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SPORTS EXTRA / NCAA TOURNAMENT | The Road to Minneapolis...
Begins Back East : EAST REGIONAL

Lavin's Streaky Bruins Draw Streaking Hofstra

March 12, 2001|SAM FARMER | TIMES STAFF WRITER

The UCLA basketball team is headed for the NCAA tournament as the No. 4 seed in the East region, a bracket rich with potential story lines. The Bruins are two victories away from facing top-seeded Duke, or maybe Georgia, whose coach--Jim Harrick--has some familiarity with the UCLA program.

Oh, the possibilities.

But the Bruins weren't about to let their minds wander Sunday. They have gotten in trouble that way before. They are determined to stay focused on their first-round opponent, Hofstra, whom they will play Thursday in Greensboro, N.C.

"You learn around here not to look past anybody," guard Jason Flowers said.

The Bruins were reminded of that a day earlier when they dropped their season finale to 20-loss Washington, a defeat that surely cost UCLA a higher seed in the tournament.

"If we won [Saturday], we would have been a three seed," Coach Steve Lavin said. "I don't think there's any question about that."

There's nothing the Bruins can do about that now, of course. So they began their crash course on Hofstra basketball Sunday night, trying to gather as much information about the Pride as possible. They know this much: Hofstra has won 18 consecutive games, the nation's longest active winning streak. And that counts for something.

"The best trait of any basketball team is knowing how to win," guard Earl Watson said.

Watson and some of his teammates unwittingly got a head start on the scouting process. When they were in their Seattle hotel rooms Saturday morning, several of the players checked out Hofstra playing Delaware in the America East Conference championship game.

"I was watching it with [reserve guard Todd Ramasar]," Watson said. "I was telling him, 'These are the kind of teams we're going to play.' He was like, 'No way.' And sure enough, it was Hofstra."

Before they met with reporters, UCLA players were briefed on Hofstra's location (Hempstead, N.Y.), nickname (the Pride, formerly the Flying Dutchmen), and the fact the basketball team likes to play an up-tempo style. The last thing the Bruins want to provide is bulletin-board material for their opponents.

Seven years ago, Ed O'Bannon uttered that fateful question--"Where's Tulsa?"--before his team learned the answer the hard way with a first-round loss. Three years before that, it was Tracy Murray who said, "The only thing I know about Penn State is that they're in the Ivy League."

Penn State 74, UCLA 69.

Hofstra is seeded 13th, and it isn't inconceivable that the Pride could pull off an upset. After all, Cal State Northridge is seeded 13th too, and the Matadors beat UCLA at Pauley Pavilion this season.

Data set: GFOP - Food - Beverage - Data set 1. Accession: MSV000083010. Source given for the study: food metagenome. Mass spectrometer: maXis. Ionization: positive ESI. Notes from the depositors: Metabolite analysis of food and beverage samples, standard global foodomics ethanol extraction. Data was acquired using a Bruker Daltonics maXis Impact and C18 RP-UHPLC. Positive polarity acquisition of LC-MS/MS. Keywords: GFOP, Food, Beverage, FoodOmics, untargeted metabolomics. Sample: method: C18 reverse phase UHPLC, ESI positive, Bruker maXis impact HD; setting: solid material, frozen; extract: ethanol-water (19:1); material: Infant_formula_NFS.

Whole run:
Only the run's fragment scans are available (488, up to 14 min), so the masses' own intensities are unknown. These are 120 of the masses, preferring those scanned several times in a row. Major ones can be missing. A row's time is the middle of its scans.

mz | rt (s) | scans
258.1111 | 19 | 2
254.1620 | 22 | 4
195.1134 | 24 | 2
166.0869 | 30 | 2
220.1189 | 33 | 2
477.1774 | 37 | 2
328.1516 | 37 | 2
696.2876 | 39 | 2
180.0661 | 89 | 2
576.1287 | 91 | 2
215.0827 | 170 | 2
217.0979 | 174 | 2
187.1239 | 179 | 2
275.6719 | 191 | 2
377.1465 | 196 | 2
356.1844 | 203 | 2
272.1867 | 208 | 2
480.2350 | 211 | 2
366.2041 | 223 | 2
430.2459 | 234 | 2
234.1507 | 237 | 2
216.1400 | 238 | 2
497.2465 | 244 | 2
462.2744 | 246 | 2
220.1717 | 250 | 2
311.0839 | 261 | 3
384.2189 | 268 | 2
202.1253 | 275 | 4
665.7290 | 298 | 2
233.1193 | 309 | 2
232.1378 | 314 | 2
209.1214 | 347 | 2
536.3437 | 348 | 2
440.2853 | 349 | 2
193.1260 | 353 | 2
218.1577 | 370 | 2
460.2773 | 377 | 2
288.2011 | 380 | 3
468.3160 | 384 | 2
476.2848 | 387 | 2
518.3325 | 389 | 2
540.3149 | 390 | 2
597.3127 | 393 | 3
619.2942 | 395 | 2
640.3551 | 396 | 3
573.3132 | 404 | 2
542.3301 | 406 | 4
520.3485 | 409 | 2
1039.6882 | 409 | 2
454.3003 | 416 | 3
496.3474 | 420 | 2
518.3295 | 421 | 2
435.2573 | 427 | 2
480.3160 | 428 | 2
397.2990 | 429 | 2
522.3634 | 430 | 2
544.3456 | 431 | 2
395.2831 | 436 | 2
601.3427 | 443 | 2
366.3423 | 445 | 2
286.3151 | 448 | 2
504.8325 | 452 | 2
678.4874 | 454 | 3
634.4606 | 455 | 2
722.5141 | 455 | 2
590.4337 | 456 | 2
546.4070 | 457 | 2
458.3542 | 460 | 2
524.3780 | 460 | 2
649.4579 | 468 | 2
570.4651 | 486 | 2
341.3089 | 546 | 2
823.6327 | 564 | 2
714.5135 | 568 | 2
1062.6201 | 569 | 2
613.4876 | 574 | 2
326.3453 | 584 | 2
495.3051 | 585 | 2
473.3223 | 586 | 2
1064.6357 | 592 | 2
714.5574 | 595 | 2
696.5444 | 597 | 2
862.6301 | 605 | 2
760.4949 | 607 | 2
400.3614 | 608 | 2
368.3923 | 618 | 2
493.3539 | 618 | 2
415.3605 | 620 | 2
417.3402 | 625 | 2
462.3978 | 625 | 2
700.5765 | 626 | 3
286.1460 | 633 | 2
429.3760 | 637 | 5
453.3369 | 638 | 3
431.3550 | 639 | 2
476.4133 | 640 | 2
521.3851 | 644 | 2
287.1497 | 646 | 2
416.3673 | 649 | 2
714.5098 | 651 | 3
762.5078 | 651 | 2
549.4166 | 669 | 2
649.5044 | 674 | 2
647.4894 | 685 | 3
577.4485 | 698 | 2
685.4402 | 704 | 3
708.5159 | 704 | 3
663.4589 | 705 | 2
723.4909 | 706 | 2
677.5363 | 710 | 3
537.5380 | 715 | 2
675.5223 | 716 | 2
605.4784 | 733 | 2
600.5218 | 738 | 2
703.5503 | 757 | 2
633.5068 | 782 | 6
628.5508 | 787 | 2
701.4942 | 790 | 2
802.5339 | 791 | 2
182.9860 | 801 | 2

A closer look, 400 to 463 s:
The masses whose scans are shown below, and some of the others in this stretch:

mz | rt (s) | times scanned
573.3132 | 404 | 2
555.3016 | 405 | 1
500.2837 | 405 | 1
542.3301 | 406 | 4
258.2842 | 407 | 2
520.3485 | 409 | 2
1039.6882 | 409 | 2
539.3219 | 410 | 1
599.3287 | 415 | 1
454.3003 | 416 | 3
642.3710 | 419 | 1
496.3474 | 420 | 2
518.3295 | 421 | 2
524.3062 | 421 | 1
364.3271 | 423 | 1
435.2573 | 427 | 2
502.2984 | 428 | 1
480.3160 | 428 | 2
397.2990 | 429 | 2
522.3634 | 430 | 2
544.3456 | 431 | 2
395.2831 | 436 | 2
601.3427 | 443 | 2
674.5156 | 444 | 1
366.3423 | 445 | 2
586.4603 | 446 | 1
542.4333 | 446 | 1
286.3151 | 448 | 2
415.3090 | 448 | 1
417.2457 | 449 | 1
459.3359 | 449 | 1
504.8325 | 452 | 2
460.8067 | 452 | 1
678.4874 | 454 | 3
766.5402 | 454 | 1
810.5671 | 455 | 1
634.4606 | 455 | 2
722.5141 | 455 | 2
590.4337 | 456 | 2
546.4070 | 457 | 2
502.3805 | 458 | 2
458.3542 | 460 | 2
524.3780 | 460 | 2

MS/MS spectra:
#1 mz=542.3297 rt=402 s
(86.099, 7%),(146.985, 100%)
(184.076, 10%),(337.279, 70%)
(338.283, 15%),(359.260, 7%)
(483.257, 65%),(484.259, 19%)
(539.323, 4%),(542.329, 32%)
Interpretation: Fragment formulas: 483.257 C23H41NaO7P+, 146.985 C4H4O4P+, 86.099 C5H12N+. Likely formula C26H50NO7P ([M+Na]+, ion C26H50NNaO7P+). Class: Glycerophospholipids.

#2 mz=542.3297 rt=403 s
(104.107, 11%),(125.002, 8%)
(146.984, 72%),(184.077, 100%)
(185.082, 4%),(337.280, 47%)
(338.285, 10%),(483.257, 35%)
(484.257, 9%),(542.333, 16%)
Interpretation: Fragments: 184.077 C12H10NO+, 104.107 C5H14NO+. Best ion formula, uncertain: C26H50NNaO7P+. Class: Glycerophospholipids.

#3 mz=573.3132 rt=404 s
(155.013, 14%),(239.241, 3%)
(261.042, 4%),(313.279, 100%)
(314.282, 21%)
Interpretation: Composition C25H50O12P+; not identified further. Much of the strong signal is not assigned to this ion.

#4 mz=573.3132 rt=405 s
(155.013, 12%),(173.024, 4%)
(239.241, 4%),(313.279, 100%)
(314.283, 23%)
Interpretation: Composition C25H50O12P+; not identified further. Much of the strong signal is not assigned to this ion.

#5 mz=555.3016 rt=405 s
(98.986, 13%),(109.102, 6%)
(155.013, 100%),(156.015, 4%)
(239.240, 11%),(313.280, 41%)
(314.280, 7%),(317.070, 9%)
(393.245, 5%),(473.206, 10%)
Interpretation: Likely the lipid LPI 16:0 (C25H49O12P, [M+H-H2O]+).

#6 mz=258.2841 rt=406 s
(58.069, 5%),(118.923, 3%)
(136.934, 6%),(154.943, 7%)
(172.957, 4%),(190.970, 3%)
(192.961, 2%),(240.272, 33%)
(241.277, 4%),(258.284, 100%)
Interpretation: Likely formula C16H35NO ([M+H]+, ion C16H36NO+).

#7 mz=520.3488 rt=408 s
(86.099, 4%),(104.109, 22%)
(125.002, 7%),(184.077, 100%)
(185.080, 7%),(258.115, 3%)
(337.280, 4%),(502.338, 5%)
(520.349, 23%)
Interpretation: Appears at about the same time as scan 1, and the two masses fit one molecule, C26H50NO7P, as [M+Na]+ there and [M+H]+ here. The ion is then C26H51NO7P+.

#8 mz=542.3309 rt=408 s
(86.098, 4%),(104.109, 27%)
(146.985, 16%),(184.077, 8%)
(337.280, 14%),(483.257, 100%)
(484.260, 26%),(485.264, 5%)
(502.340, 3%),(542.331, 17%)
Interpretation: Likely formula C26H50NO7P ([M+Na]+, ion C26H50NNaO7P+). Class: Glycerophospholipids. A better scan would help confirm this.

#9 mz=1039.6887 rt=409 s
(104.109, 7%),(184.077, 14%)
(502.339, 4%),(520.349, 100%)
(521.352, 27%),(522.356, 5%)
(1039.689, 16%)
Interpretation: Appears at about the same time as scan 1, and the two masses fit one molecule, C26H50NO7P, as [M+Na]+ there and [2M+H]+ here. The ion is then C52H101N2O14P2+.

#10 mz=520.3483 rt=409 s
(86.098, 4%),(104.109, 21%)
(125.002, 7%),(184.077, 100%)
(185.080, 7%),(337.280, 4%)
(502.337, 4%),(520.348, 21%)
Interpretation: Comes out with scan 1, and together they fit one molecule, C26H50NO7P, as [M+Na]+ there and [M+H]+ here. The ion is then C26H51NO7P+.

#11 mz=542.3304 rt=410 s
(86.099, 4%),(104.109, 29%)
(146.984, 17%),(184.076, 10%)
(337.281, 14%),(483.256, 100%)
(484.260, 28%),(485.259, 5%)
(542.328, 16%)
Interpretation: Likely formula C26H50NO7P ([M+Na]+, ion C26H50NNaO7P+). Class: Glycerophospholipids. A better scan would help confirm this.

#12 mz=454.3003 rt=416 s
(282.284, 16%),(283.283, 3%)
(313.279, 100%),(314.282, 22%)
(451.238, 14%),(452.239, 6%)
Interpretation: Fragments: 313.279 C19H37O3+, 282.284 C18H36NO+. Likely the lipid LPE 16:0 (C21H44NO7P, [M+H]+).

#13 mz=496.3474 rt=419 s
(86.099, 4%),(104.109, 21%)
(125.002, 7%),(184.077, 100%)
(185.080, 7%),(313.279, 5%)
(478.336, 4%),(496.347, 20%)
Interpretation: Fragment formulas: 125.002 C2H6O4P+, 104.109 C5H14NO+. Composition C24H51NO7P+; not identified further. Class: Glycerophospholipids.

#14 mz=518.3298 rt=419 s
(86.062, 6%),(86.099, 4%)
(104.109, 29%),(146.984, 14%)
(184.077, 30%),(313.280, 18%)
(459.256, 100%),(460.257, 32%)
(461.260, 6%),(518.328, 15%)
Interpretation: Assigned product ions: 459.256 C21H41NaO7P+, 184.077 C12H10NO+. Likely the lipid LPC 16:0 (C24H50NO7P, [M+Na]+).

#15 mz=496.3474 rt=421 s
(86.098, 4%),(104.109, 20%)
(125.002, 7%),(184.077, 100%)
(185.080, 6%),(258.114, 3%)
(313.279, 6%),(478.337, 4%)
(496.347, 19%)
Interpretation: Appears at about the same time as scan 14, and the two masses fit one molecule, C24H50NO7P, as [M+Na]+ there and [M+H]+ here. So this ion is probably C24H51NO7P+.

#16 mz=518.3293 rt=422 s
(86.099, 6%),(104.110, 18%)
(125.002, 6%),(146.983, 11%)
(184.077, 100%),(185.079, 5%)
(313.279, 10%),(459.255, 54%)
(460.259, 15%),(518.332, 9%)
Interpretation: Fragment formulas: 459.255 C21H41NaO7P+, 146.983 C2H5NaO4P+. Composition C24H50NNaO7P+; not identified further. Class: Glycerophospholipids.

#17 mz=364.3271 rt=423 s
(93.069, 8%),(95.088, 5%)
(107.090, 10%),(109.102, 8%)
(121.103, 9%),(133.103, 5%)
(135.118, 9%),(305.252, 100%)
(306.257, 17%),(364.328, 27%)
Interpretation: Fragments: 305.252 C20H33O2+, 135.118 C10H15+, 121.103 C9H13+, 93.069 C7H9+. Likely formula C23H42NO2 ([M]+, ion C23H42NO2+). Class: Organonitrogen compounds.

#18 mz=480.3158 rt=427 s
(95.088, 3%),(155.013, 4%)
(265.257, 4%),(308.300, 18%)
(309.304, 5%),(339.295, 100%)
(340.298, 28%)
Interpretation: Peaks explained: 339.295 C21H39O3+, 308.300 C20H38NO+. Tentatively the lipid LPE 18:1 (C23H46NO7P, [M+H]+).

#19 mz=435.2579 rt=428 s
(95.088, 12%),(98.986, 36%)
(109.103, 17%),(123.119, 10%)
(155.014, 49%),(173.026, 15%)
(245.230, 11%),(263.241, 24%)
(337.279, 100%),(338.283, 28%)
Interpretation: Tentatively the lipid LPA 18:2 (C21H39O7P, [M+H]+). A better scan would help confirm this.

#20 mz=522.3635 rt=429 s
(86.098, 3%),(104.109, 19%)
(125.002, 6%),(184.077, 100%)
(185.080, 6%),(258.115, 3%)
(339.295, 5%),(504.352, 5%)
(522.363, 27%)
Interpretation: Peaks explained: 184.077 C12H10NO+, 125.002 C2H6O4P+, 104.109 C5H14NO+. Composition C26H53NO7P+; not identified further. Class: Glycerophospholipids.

Only two years have passed since the Bruins suffered a first-round loss to Detroit Mercy, the mere mention of which leaves UCLA coaches and players cringing.

"When we played Detroit Mercy, we just looked beyond them to whoever was in the second round," said guard Billy Knight, who redshirted that season. "I saw them warm up, and Detroit Mercy was ready. They were real focused in their warmups, and we were kind of a lackadaisical with our layup line and stuff. So I could kind of tell from the start."

Watson said he saw some of those warning signs during the Washington game. He complained bitterly after the defeat that not all the players were on the same page, that some were thinking more about their individual statistics than the greater cause.

But he was far more measured in his comments Sunday, saying the Bruins needed to focus on their defense, that their offense would come naturally. He acknowledged this is a fragile time for the team, that the Bruins could head one of two directions--go forward, or go home.

"Losing brings out the best in this team," he said. "When we got beat by Cal, we went on an eight-straight winning streak. Who knows, maybe things happen for a reason. Maybe this is the only way we can do something special is if we lose. So losing isn't going to even be in my mind anymore. It's going to be all about winning."

Then, for a fleeting moment, he allowed himself to do the unthinkable and let his mind wander beyond the Hofstra game.

"I'm tired of getting to the Sweet 16," he said. "I've been their twice already, the juniors have been there once, and hopefully that will carry us over."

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